Abstract Animation

Yesterday an exhibit at the Guggenheim Museum in New York on the post-war German, and eventually international, network of artists called Zero closed.  I had never heard of the group or most of its members, but it was a great exhibit and an interesting moment in (art) history…

One of the recurring themes for the group and many of its members was movement in art, either literally art with moving parts, or optically, creating the impression of movement.

Vision in Motion / Motion in Vision exhibit at Hessenhuis, Antwerp 1959

Vision in Motion / Motion in Vision exhibit at Hessenhuis, Antwerp 1959

As such, it was interesting that one of the earliest group shows, whose distinctive installation (seen above) the Guggenheim mimicked in part of their own exhibit, was called Vision in Motion – Motion in Vision.  Held in an old industrial building in Antwerp in 1959, it included some moving pieces, proto-op-art pieces implying movement, and one abstract animation by the American Robert Breer.

The Breer piece included in the Guggenheim was Phase Forms IV, from 1959, and the above animation, Eyewash, was from the same year, the earliest piece I could find by him online…  The piece I saw at the Guggenheim, maybe more than this one, reminded me a tiny bit of a better known 1965 semi-abstract animation by that American animation giant, Chuck Jones:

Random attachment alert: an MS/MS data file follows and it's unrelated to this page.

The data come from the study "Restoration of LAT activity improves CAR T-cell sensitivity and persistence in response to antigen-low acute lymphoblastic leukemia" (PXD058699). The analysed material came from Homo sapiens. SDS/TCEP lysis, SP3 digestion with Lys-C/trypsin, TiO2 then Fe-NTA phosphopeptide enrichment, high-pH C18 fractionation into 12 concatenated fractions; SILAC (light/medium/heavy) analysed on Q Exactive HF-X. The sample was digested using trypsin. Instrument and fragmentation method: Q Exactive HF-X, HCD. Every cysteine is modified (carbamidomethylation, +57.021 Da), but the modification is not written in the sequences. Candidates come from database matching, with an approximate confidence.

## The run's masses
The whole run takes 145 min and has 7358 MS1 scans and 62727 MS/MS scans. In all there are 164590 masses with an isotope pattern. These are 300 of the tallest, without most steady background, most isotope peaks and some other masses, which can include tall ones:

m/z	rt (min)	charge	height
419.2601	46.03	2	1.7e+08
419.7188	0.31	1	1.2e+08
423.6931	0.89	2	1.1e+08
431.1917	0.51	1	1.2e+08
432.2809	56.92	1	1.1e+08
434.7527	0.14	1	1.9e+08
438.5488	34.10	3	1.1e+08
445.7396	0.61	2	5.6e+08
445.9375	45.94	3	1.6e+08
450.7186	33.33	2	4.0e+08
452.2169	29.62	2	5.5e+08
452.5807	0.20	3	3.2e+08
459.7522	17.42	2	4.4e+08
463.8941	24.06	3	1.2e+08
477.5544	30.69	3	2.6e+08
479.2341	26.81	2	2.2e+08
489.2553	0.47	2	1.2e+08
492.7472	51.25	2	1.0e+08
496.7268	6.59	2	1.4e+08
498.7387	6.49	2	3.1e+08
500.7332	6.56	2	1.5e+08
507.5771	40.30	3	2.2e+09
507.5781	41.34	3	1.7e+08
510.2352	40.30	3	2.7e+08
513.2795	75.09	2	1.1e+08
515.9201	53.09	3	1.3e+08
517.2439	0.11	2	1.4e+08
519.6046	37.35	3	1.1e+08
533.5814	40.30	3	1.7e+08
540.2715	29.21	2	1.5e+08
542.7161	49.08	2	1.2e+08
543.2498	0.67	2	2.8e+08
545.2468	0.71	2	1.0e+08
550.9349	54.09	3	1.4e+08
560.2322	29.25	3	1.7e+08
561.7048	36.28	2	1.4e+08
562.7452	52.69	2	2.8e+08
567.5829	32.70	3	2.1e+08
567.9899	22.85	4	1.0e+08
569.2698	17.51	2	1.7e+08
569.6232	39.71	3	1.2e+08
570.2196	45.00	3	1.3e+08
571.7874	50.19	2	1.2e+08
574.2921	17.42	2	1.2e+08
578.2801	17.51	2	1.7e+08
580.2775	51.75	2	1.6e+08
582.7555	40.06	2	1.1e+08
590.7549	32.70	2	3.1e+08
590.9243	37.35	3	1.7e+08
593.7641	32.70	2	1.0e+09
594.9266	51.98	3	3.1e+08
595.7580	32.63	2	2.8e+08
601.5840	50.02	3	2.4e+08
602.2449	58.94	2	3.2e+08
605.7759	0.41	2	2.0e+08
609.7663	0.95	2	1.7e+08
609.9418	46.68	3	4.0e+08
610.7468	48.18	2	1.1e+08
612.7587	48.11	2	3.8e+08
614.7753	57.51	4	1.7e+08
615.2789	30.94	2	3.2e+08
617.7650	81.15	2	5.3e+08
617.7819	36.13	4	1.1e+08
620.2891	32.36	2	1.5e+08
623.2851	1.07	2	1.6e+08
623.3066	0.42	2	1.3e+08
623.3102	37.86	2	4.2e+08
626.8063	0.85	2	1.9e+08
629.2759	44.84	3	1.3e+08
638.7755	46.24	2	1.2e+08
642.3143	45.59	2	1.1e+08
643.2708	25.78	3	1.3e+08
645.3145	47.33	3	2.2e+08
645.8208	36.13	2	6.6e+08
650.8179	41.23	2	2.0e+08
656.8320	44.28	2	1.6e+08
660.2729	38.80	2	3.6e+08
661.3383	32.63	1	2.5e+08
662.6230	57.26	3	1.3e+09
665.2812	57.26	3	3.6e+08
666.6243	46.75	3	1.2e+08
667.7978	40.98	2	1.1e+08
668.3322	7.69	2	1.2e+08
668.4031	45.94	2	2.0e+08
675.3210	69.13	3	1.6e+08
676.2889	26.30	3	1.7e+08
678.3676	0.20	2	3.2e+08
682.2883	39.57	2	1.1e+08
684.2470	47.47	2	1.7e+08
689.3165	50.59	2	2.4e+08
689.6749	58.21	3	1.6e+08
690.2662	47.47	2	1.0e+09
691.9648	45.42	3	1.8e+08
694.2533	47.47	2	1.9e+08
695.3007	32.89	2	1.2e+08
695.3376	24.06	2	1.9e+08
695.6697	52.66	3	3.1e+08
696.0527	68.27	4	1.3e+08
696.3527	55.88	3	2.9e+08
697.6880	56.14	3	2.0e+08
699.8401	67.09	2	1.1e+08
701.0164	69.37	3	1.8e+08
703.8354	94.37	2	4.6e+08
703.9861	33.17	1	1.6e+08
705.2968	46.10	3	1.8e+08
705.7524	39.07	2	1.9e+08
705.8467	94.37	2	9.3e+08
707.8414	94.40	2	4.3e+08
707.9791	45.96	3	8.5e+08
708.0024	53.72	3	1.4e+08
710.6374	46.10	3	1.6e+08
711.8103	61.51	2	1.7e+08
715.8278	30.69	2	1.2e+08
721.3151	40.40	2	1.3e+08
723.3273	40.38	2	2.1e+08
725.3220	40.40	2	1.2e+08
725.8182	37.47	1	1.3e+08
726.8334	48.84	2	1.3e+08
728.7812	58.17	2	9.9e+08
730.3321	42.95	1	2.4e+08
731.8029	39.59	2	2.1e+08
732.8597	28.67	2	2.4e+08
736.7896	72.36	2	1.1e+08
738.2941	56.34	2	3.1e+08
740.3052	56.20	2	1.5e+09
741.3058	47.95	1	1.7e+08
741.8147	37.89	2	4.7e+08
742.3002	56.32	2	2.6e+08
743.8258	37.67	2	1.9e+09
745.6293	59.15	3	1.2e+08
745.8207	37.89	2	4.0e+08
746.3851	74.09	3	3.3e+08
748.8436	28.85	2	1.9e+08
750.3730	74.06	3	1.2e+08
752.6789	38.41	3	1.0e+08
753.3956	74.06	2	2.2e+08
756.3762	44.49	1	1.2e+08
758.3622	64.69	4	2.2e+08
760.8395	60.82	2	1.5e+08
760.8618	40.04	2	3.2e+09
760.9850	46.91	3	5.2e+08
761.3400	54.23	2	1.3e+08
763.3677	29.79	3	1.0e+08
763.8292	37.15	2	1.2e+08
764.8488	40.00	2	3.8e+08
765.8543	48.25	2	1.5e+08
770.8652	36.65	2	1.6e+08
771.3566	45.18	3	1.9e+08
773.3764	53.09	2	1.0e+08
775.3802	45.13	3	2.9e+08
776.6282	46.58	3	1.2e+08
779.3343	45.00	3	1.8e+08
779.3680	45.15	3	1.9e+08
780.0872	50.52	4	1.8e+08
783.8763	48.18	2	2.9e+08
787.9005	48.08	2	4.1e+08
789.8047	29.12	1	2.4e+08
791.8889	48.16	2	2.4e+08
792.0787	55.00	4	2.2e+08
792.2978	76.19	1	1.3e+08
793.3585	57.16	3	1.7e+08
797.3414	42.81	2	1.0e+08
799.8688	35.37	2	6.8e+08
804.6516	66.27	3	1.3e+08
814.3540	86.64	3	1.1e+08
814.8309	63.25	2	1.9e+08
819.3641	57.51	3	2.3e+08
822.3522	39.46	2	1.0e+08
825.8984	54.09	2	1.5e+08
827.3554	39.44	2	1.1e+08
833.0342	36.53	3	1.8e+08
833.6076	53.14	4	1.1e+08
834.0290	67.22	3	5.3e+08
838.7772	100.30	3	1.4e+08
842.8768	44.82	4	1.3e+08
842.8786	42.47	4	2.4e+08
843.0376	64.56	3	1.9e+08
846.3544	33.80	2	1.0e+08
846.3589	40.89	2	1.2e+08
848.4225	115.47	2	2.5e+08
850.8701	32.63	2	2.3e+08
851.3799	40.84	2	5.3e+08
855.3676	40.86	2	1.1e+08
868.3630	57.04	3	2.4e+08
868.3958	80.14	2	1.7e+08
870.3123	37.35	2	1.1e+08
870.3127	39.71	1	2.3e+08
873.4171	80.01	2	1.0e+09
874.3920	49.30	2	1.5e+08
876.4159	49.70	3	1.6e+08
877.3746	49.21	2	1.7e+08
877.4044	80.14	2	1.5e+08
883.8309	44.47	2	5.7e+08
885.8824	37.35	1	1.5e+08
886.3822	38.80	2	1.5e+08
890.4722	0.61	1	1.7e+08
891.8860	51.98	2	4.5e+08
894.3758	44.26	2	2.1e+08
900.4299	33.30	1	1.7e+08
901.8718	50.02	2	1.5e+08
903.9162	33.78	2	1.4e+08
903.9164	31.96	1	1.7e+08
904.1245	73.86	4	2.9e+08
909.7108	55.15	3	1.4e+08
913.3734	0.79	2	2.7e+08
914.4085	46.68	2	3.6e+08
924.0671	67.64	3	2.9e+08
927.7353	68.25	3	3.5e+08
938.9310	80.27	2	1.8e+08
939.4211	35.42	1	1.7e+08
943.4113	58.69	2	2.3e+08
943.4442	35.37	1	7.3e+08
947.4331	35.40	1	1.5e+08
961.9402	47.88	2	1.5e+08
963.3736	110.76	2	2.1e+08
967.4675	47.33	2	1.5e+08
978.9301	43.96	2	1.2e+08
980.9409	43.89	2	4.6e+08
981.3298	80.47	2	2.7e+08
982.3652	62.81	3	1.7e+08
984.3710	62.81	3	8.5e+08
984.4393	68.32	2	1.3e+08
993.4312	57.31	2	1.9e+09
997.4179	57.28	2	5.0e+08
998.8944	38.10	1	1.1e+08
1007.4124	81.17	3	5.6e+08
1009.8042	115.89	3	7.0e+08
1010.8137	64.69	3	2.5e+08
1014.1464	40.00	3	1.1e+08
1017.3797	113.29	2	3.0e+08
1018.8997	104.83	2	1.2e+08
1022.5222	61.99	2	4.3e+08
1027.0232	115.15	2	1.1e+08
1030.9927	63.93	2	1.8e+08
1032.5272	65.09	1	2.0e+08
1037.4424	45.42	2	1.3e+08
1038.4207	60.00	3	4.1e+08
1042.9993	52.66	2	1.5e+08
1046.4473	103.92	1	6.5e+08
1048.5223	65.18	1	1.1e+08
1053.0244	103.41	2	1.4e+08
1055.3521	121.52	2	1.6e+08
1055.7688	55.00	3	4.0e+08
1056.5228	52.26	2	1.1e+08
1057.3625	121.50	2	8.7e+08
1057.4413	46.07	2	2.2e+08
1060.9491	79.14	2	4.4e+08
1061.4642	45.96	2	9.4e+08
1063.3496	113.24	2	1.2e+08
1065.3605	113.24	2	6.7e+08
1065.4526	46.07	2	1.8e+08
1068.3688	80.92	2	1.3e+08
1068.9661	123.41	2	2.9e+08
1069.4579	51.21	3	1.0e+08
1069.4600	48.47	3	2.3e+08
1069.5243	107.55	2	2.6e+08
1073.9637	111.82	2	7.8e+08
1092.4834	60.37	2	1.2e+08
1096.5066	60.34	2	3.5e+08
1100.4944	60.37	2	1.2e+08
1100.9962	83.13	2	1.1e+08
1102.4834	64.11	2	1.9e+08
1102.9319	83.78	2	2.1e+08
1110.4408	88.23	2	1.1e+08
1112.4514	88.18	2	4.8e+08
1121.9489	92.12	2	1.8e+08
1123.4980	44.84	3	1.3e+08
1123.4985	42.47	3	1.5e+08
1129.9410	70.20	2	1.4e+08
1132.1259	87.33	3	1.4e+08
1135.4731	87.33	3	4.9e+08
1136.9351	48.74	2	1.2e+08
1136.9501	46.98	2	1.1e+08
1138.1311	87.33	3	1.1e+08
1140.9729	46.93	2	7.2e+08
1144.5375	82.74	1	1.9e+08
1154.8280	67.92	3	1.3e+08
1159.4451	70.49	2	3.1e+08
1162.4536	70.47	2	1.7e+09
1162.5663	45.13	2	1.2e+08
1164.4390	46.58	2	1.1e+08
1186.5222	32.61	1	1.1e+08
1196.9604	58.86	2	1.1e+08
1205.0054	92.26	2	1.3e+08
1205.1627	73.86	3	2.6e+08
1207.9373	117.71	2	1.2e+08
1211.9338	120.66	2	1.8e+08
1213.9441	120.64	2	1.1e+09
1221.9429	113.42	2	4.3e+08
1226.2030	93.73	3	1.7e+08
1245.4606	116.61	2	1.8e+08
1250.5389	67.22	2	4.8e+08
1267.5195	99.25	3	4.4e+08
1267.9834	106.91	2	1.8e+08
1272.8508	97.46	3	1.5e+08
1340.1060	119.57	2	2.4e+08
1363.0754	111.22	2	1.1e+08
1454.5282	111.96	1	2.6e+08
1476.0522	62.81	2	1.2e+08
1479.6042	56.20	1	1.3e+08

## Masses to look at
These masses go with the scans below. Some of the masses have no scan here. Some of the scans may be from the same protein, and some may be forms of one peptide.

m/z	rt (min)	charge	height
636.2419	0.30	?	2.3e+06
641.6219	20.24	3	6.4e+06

Kindred spirits-ish…

Chuck Jones Centennial

Add a cartoony centennial to this year’s already full slate of opera anniversaries.

Chuck Jones, creator of some of the most popular Looney Tunes characters and award-winning director of diverse animated movies like The Phantom Tollbooth and How the Grinch Stole Christmas, was born in 1912 in Spokane, Washington.  To celebrate, the BAM Cinémathek in Brooklyn is hosting two screenings of his Looney Tunes shorts tonight and tomorrow at 6:50 pm, as part of their larger Chuck Amuck film series.

Three of Jones‘ 1950s Looney Tunes cartoons are included in the National Film Registry, and American film guru Roger Ebert wrote a lovely appraisal of the art form and the man here.  And credit where it’s due, Michael Maltese wrote all three of the National Film Registry cartoons, so looks like it was a good working relationship…

To branch out from his ubiquitous Looney Tunes work, here’s his 1965 Oscar-winning short for Metro-Goldwyn-MayerThe Dot and the Line.

Pretty freaky stuff for the Looney Tunes guy…  Tell me that the Dot and the Squiggle weren’t having some crazy kinky sex on-screen…